How tall is the Christ the Redeemer statue (Significance of the statue)?

Christ the Redeemer statue is the most famous landmark in Rio de Janeiro, Brazil. The statue is recognized worldwide as a symbol of Christianity. It attracts millions of believers and non-believers to Mount Corcovado yearly. It is one of the most photographed monuments, and it is the fourth largest statue of Jesus worldwide after Christ the Protector in Rio Grande do Sul, Brazil, Christ the King in Świebodzin, Poland, and Christ of Peace in Cochabamba, Bolivia. You may be wondering, how tall is the Christ the Redeemer statue?

The Christ the Redeemer statue is 98 feet tall without the pedestal. This is an equivalent of 30 meters. The statue’s outstretched arms span 92 feet, which is an equivalent of 28 meters. It has a 26 feet pedestal which makes the entire statue, including the pedestal, 38 meters, which is 124 feet.

It weighs 635 metric tons and is located in Tijuca National Park on the Peak of Corcovado Mountain, 2300 feet. The statue faces the city of Rio de Janeiro. This being one of the most famous statues in the world, questions like who built the statue? When and why was it built? And what the significance of the statue may arise. To find out answers to these questions and more, keep on reading.

Who built the statue?

The Christ the Redeemer statue was built by a Brazilian engineer, Heitor da Silva Costa. He did this in collaboration with a French engineer Albert Caquot. A Romanian sculptor, Gheorghe Leonida, sculpted the face of the statue, and Paul Landowski, a French sculptor, created the statue.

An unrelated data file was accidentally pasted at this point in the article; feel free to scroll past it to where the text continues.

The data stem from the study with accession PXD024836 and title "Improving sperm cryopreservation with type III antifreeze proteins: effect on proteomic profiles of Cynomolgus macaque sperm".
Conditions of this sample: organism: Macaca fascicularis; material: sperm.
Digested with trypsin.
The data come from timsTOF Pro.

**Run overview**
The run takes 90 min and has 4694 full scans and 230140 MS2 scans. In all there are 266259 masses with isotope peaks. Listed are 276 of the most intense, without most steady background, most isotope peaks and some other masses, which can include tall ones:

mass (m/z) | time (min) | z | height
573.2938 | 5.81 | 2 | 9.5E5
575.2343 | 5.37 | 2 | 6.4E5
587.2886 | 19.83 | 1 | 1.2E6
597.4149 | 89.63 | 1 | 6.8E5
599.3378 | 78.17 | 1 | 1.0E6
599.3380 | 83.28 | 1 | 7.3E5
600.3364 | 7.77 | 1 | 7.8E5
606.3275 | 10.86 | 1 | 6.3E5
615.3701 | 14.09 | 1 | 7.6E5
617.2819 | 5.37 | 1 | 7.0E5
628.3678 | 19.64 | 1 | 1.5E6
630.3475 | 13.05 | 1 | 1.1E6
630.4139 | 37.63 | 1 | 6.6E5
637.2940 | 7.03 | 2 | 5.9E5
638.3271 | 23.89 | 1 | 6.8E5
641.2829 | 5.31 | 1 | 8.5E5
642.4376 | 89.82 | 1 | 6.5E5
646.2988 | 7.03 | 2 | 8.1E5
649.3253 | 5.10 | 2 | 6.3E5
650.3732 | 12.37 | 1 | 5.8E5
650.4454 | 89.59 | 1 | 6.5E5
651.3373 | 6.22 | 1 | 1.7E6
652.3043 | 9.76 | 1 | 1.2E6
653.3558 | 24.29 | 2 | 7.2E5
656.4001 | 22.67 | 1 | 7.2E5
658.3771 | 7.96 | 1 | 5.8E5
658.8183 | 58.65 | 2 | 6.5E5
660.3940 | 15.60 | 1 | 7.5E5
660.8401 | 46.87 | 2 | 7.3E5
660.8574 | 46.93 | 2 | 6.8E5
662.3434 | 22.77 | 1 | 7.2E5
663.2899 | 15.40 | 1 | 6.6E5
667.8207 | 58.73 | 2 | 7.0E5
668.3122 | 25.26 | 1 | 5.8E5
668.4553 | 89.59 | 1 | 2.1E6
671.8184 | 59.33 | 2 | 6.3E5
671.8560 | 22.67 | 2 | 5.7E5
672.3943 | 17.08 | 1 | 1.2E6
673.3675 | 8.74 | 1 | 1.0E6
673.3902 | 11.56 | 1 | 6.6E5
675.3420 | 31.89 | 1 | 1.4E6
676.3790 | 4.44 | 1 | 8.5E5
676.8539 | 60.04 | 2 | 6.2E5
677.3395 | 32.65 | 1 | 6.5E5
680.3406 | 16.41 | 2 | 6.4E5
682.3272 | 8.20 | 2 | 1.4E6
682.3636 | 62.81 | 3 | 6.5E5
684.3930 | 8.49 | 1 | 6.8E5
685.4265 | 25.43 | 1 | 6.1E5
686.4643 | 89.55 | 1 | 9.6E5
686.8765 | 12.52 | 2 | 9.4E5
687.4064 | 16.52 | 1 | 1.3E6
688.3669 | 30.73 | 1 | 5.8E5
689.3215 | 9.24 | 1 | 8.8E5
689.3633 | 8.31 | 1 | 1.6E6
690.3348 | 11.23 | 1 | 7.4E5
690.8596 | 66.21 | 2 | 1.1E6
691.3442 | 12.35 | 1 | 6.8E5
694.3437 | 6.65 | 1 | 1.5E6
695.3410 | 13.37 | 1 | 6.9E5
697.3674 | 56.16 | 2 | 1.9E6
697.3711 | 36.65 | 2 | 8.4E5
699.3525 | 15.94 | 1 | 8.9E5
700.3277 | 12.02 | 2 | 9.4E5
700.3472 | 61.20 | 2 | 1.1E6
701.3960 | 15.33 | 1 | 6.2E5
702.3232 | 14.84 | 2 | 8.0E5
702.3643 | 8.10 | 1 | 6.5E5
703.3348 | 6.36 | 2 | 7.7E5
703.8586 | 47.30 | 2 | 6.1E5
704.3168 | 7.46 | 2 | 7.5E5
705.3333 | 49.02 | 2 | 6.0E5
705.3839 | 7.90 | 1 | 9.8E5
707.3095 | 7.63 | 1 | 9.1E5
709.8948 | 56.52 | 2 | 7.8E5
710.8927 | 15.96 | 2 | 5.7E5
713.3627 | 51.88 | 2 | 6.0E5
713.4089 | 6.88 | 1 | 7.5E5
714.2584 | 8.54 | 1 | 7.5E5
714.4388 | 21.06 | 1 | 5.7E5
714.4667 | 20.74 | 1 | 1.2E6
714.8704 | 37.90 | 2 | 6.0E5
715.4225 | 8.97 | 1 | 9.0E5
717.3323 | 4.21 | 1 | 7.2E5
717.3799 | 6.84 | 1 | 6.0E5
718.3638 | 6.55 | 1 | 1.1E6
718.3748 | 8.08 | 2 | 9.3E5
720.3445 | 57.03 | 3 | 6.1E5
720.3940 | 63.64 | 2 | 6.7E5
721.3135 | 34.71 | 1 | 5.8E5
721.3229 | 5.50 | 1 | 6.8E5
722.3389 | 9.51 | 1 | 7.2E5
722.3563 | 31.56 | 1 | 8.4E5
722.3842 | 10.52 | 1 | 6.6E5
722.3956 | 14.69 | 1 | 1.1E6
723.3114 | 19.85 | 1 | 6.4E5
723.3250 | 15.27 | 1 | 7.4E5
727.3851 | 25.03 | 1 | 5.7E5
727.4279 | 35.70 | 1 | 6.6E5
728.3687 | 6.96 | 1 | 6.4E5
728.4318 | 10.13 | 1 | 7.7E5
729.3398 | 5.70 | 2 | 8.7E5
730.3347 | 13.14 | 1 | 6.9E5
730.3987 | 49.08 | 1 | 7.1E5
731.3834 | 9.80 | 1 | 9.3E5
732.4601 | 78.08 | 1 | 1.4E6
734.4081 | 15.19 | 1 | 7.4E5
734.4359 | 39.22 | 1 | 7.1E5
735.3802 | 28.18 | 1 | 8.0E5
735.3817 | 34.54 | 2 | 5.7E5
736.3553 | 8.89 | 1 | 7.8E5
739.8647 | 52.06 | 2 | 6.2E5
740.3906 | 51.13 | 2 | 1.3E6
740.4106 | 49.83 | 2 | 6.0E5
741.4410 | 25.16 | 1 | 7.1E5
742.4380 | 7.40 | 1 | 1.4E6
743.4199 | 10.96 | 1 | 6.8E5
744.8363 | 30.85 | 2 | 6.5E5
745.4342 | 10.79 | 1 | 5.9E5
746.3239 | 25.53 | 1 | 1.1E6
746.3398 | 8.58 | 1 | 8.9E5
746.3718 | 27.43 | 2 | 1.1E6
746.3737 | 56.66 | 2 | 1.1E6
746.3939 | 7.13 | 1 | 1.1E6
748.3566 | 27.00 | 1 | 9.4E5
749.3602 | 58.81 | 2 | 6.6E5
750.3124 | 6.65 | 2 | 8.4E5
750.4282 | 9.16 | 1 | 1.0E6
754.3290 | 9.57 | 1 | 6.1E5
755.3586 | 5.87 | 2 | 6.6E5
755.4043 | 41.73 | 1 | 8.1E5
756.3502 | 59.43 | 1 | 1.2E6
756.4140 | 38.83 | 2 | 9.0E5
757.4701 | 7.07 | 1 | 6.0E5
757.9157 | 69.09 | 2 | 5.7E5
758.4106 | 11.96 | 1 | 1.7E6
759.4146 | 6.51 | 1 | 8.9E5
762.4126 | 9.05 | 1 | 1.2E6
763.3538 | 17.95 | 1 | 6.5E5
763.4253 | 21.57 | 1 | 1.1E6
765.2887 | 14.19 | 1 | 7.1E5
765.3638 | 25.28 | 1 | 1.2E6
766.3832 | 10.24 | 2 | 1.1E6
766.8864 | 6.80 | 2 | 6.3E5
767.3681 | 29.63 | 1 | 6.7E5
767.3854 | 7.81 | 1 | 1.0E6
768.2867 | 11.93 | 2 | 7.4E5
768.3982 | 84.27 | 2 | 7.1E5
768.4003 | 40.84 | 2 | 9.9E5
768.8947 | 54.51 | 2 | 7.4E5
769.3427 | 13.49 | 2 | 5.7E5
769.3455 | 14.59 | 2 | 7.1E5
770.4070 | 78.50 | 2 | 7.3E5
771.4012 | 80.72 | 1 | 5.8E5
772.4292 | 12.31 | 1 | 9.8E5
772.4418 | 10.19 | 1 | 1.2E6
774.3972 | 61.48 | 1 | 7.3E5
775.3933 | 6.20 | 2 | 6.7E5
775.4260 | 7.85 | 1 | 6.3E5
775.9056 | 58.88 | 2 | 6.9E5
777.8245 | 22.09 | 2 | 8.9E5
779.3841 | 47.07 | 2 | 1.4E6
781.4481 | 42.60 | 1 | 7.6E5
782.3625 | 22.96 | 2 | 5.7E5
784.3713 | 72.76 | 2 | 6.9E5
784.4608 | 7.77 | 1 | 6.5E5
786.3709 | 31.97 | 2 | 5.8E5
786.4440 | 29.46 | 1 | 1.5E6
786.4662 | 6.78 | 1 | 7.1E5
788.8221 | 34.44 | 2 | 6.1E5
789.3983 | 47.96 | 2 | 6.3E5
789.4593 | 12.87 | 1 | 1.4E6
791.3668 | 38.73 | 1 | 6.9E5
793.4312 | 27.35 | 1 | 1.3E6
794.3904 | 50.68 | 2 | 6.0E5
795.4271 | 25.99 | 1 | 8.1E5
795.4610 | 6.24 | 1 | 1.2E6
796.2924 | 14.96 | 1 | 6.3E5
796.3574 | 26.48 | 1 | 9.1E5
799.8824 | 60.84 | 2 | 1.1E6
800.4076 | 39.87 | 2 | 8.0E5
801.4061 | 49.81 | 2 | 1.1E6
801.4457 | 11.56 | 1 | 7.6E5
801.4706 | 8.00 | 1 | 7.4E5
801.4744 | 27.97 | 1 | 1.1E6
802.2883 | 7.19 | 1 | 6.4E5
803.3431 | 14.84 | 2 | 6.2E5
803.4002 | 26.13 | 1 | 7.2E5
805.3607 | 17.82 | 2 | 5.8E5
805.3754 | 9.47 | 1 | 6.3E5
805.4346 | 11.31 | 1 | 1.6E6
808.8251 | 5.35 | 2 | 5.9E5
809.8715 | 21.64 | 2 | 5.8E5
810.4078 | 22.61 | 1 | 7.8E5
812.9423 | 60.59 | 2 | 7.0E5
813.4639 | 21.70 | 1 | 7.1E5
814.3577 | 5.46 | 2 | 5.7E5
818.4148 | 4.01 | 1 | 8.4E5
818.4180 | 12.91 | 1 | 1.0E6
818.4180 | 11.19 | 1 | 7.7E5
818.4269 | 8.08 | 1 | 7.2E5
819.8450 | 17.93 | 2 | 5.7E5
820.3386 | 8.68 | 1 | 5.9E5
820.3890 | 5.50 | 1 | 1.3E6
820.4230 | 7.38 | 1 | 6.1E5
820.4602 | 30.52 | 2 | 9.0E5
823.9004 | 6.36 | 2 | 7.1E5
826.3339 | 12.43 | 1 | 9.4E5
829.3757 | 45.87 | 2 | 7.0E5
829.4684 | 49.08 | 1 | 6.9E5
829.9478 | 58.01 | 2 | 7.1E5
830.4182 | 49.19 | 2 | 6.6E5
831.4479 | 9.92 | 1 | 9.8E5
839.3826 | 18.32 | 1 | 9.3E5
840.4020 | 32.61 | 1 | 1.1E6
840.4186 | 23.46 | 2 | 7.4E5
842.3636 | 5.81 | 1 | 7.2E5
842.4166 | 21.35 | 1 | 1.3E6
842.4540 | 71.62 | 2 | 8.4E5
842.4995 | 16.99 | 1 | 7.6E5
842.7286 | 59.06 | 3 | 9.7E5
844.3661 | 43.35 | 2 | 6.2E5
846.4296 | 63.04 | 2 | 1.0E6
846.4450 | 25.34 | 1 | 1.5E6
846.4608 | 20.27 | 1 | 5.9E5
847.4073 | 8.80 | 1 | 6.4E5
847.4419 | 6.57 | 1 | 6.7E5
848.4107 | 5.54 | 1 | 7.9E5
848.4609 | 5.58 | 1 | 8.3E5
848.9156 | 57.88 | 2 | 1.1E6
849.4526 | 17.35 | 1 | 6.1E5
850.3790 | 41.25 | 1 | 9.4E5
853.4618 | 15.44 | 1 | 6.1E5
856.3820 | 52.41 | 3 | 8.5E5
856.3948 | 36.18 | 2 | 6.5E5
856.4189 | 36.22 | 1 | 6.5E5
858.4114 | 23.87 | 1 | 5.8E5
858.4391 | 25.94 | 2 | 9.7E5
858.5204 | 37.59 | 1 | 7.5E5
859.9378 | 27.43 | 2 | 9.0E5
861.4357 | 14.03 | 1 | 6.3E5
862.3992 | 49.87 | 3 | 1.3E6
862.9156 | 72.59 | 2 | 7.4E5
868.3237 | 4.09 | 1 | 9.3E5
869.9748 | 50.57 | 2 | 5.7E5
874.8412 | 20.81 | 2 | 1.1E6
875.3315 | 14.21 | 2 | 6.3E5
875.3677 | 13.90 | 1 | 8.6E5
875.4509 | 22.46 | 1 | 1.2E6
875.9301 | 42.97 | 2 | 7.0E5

In the 1850s, Pedro Maria Boss, a Vincentian priest, came up with the idea of constructing a Christian monument on Mount Corcovado in honor of Princess Isabel for freeing enslaved people, but this idea was dismissed.

In 1920, the Catholic Church made a second proposal to build a landmark statue on the mountain. They organized an event to collect donations and signatures to aid in the building process. Most of the donations were given by Brazilian Catholics, and the movement was propelled by what was perceived as Godlessness in society.

Several designs were considered. Some of them included the statue of Christ with open arms, a representation of the Christian cross, and a statue of Christ holding a globe and a pedestal. The original design of Christ the Redeemer was a colossal image of Christ holding a globe in one hand and a cross in the other. The project organizers accepted this design but later changed it to what we see today: an image of Christ with widespread arms. The organizers settled on a universal symbol of peace.

Heitor da Silva Costa, a local engineer, and artist Carlos Oswald were tasked with designing the statue. Paul Landowski was tasked with the creation of the work. He modeled the statue in clay before it was translated to concrete.

Models of diverse sizes were constructed to determine a suitable one. Coast Hisses did all the calculations. Pedro Viana and Heitor Levy assisted him.

A group of engineers sat down and looked at the work submitted by Landowski. They figured reinforced concrete would be a better material compared to steel. The concrete used in this construction was outsourced from Sweden. The outer layer of the statue was made of soapstone.

The statue was constructed using reinforced concrete, which was deemed more sustainable than other materials like steel. Soapstone was used to create the external parts of the statue as it is considered more resistant to extreme weather conditions and is also malleable.